Several years ago I wrote an article for the K9 Magazine called a view from Canada. It was about life with dogs in Canada. For the article I wanted a shot of a dog holding a Canadian flag. I had previously taught Tilley to "hold" items in her mouth so she obliged for these shots.
Tricks; useful or useless? Let's face it; when you see a dog that can do a huge array of tricks, you're impressed. Even the simple handshake can impress when strategically placed in a precisely perfect moment.
Trick; a clever or dexterous feat intended to entertain, amuse, etc.
Regular training and trick training are all the same; at least to our dogs. The difference for us is that basic training helps us to communicate actions from our dog that assist in living day to day. Tricks are more for entertainment purposes; although this is the simplistic way to look at trick training. Being that tricks are impressive; they can be used to elicit interest. I have often used trick training to involve the children in a family, kids love tricks and they love to show their friends the tricks that their dog can do. This alone can get the family coming together and thinking that their dog is a way cool dog.
Dogs are never too old to learn; usually it is we humans that stop teaching. I remember one training client of mine years ago; an older very serious gentleman. As we started in our training I offered that we could teach some tricks after all the basics were dealt with. He shook his head with a stern look on his face and said "no tricks." He was not teaching his dog any silly tricks. Ah; a challenge I thought to myself. So I came up with non-silly type tricks for this particular situation and slipped them into the training without using the term "tricks."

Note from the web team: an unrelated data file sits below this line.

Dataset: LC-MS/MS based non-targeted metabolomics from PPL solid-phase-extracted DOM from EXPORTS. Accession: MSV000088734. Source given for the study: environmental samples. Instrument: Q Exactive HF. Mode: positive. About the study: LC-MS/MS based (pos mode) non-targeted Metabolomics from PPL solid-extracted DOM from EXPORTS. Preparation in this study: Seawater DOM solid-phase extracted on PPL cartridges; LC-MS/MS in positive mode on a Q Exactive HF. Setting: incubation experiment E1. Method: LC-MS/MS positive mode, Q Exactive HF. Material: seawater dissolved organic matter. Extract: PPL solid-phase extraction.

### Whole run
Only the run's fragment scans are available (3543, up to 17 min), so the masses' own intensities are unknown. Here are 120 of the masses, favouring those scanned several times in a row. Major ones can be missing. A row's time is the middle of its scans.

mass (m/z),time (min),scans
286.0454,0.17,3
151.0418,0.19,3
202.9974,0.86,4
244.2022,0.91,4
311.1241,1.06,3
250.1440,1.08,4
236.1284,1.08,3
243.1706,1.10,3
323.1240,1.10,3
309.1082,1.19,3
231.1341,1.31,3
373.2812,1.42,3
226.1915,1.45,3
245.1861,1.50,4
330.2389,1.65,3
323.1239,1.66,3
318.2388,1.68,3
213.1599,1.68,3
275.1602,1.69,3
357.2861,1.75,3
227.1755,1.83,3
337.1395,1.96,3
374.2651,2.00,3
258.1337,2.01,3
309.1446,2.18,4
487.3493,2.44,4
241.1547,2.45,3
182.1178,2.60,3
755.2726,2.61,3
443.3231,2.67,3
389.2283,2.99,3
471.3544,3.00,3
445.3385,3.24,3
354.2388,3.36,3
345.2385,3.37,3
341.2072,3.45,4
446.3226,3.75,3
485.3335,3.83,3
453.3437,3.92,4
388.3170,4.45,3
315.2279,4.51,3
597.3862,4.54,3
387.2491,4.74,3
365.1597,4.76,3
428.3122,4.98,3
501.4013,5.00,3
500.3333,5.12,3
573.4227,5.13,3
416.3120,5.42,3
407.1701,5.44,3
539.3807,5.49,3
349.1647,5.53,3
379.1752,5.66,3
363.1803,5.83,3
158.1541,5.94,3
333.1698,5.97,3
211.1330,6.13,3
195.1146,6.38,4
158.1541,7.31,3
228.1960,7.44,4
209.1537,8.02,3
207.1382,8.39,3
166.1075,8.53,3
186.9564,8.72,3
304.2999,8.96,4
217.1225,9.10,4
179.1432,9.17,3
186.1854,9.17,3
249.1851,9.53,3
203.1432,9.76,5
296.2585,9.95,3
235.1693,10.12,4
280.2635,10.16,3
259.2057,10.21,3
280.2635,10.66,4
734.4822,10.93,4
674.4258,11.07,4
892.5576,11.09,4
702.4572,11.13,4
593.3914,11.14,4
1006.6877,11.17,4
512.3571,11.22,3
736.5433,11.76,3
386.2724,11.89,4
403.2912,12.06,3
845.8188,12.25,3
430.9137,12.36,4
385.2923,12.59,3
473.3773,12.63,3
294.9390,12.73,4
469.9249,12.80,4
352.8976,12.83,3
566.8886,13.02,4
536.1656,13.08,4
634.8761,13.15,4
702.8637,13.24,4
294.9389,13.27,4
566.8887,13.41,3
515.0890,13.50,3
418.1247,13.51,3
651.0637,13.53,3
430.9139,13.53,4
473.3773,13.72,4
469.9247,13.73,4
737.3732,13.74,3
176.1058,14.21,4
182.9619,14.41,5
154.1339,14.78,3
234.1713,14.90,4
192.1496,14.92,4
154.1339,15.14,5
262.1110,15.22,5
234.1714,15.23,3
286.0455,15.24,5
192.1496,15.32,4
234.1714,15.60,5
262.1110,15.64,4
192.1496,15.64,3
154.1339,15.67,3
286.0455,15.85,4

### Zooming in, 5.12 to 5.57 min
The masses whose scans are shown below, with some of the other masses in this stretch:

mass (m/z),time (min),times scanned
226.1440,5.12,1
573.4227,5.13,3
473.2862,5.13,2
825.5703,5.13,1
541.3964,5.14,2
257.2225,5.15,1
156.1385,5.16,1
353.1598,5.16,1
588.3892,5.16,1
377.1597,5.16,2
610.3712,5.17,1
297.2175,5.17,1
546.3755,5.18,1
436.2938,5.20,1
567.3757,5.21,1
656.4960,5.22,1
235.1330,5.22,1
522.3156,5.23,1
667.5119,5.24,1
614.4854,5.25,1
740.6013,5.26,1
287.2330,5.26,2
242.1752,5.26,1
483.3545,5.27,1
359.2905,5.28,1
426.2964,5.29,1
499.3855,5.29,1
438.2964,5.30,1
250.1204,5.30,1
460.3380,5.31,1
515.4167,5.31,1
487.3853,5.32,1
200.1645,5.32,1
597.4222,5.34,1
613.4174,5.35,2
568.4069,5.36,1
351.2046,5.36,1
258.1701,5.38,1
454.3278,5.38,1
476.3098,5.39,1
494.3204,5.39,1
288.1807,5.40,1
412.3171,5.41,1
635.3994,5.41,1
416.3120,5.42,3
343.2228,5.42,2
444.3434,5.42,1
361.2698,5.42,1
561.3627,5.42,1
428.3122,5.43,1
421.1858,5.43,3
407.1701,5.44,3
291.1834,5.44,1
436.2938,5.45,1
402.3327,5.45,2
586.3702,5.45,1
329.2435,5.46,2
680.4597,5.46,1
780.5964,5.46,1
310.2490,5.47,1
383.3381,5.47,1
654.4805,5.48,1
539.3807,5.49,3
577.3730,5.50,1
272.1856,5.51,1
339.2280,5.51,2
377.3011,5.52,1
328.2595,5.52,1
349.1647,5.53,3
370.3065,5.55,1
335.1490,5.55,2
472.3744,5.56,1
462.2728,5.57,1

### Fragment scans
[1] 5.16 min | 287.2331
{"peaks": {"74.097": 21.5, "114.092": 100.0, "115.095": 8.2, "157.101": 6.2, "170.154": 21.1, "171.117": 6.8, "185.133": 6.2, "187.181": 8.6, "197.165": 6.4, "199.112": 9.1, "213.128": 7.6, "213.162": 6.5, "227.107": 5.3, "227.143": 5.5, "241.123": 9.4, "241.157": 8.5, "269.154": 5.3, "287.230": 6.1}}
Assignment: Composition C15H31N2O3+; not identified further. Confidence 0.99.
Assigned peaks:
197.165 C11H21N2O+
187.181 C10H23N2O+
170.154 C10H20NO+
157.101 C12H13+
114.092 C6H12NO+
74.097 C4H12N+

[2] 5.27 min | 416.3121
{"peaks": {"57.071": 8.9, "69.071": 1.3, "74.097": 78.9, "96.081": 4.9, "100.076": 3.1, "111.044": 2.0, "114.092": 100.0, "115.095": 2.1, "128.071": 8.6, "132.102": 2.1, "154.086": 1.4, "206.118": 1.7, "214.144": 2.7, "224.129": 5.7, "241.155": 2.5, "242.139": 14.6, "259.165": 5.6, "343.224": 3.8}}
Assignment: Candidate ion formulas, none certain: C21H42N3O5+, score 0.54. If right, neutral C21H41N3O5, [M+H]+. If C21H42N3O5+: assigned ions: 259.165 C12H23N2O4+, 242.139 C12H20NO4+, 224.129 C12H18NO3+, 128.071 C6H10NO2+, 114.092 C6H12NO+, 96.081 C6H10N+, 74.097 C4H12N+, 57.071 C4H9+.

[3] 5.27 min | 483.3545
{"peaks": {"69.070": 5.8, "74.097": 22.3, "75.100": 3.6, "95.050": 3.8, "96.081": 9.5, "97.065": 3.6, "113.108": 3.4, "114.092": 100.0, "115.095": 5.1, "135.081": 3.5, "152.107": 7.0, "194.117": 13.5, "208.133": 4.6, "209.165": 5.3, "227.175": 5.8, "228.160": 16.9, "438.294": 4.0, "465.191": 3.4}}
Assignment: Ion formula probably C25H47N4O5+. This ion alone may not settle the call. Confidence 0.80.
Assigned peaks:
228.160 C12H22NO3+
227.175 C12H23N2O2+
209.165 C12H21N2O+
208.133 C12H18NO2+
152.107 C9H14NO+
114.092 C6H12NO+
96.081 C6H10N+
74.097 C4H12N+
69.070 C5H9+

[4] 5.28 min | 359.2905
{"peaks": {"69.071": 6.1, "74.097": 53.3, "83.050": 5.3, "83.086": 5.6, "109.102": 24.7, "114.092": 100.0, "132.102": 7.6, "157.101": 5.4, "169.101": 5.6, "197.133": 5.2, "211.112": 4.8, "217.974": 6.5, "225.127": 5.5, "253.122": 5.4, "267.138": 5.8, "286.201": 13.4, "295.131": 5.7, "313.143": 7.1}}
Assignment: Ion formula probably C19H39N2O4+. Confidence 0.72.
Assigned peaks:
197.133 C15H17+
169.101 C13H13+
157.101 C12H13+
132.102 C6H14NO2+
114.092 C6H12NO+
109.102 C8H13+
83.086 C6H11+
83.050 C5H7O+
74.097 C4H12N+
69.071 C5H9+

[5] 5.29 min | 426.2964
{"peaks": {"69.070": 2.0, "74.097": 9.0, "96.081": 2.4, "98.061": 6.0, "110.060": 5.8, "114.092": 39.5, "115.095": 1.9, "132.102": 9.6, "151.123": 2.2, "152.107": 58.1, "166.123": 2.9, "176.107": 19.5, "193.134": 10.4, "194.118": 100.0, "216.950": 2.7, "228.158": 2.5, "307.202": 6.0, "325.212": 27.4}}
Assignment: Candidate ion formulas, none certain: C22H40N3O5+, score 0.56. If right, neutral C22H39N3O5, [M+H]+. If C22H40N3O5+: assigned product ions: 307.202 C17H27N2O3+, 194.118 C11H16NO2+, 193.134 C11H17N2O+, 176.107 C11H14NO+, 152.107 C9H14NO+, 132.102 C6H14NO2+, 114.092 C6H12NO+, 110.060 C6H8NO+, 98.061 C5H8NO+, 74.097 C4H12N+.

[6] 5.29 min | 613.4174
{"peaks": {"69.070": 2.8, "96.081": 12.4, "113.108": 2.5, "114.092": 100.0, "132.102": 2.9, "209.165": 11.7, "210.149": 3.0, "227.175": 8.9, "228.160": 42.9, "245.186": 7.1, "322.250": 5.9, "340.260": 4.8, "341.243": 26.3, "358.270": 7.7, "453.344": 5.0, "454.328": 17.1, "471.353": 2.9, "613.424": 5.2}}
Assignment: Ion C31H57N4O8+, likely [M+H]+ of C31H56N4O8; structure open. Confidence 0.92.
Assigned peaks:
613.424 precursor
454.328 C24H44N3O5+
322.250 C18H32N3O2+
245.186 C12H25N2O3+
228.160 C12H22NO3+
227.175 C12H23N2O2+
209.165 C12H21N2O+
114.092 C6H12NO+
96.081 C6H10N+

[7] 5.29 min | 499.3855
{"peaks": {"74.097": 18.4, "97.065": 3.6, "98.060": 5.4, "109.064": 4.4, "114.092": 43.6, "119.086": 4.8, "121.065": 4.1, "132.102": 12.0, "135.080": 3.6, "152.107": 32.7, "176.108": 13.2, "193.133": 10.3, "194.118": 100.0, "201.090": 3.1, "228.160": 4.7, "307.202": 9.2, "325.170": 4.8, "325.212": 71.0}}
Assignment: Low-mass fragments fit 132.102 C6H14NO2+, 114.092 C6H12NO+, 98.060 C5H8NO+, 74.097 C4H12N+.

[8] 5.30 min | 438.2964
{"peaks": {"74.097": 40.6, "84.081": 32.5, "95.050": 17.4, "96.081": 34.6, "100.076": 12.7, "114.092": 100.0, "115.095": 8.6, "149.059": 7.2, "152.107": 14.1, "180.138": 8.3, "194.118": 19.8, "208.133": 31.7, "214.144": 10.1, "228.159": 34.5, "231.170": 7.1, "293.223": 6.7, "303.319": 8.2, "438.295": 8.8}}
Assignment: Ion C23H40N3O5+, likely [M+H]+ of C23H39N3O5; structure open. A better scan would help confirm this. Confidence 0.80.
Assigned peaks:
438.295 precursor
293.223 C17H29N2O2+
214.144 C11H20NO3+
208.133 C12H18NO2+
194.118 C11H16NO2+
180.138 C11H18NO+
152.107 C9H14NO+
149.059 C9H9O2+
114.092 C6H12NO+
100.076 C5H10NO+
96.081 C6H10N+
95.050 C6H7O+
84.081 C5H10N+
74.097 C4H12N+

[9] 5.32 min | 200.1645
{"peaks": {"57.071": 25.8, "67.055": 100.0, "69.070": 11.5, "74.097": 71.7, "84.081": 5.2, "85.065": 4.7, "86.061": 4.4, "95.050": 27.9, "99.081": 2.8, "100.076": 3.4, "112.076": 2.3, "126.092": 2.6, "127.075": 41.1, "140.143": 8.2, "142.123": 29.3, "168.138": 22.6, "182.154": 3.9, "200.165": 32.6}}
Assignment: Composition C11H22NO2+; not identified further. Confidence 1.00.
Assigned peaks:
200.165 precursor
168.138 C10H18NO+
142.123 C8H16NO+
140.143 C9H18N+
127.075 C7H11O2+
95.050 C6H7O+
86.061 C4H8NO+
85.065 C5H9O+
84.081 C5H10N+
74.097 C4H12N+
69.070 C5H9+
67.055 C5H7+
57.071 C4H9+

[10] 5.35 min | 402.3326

The dog was taught to "back up" which is useful when maneuvering. "Catch" was taught so that it could be used as an attention redirection and "paw" was learned to assist in nail trimming. ;) Before long this gentleman was asking "what else can we teach him?" The sky's the limit for teaching our dogs behaviors or tricks; however you want to term them. Many tricks can be taught in a matter of minutes; others are more complex and may need many separate sessions before linking a large behavior together as one.
Our dogs see no difference in learning to sit vs. learning to shake a paw. Spinning is as simple to learn; or perhaps even easier for many dogs than the down is to grasp. I love the simple fact that trick training gets people excited about training their dogs. Many people give up quickly with the boring sit, down, stay exercises but add a "high five, bow or roll over" and they light up with pride.
Any dog can learn to do trick behaviors; some are physically challenged so you might need to tweak the trick to individualize it. Also all dogs learn at different rates; and in different ways so take the time to get to know how your individual is best suited to learn. The tough thing about training anything new can be our inability to think up the behaviors and how to teach them to our dog. No trick is useless; time spent connecting and communicating with your dog is always a good thing in my books.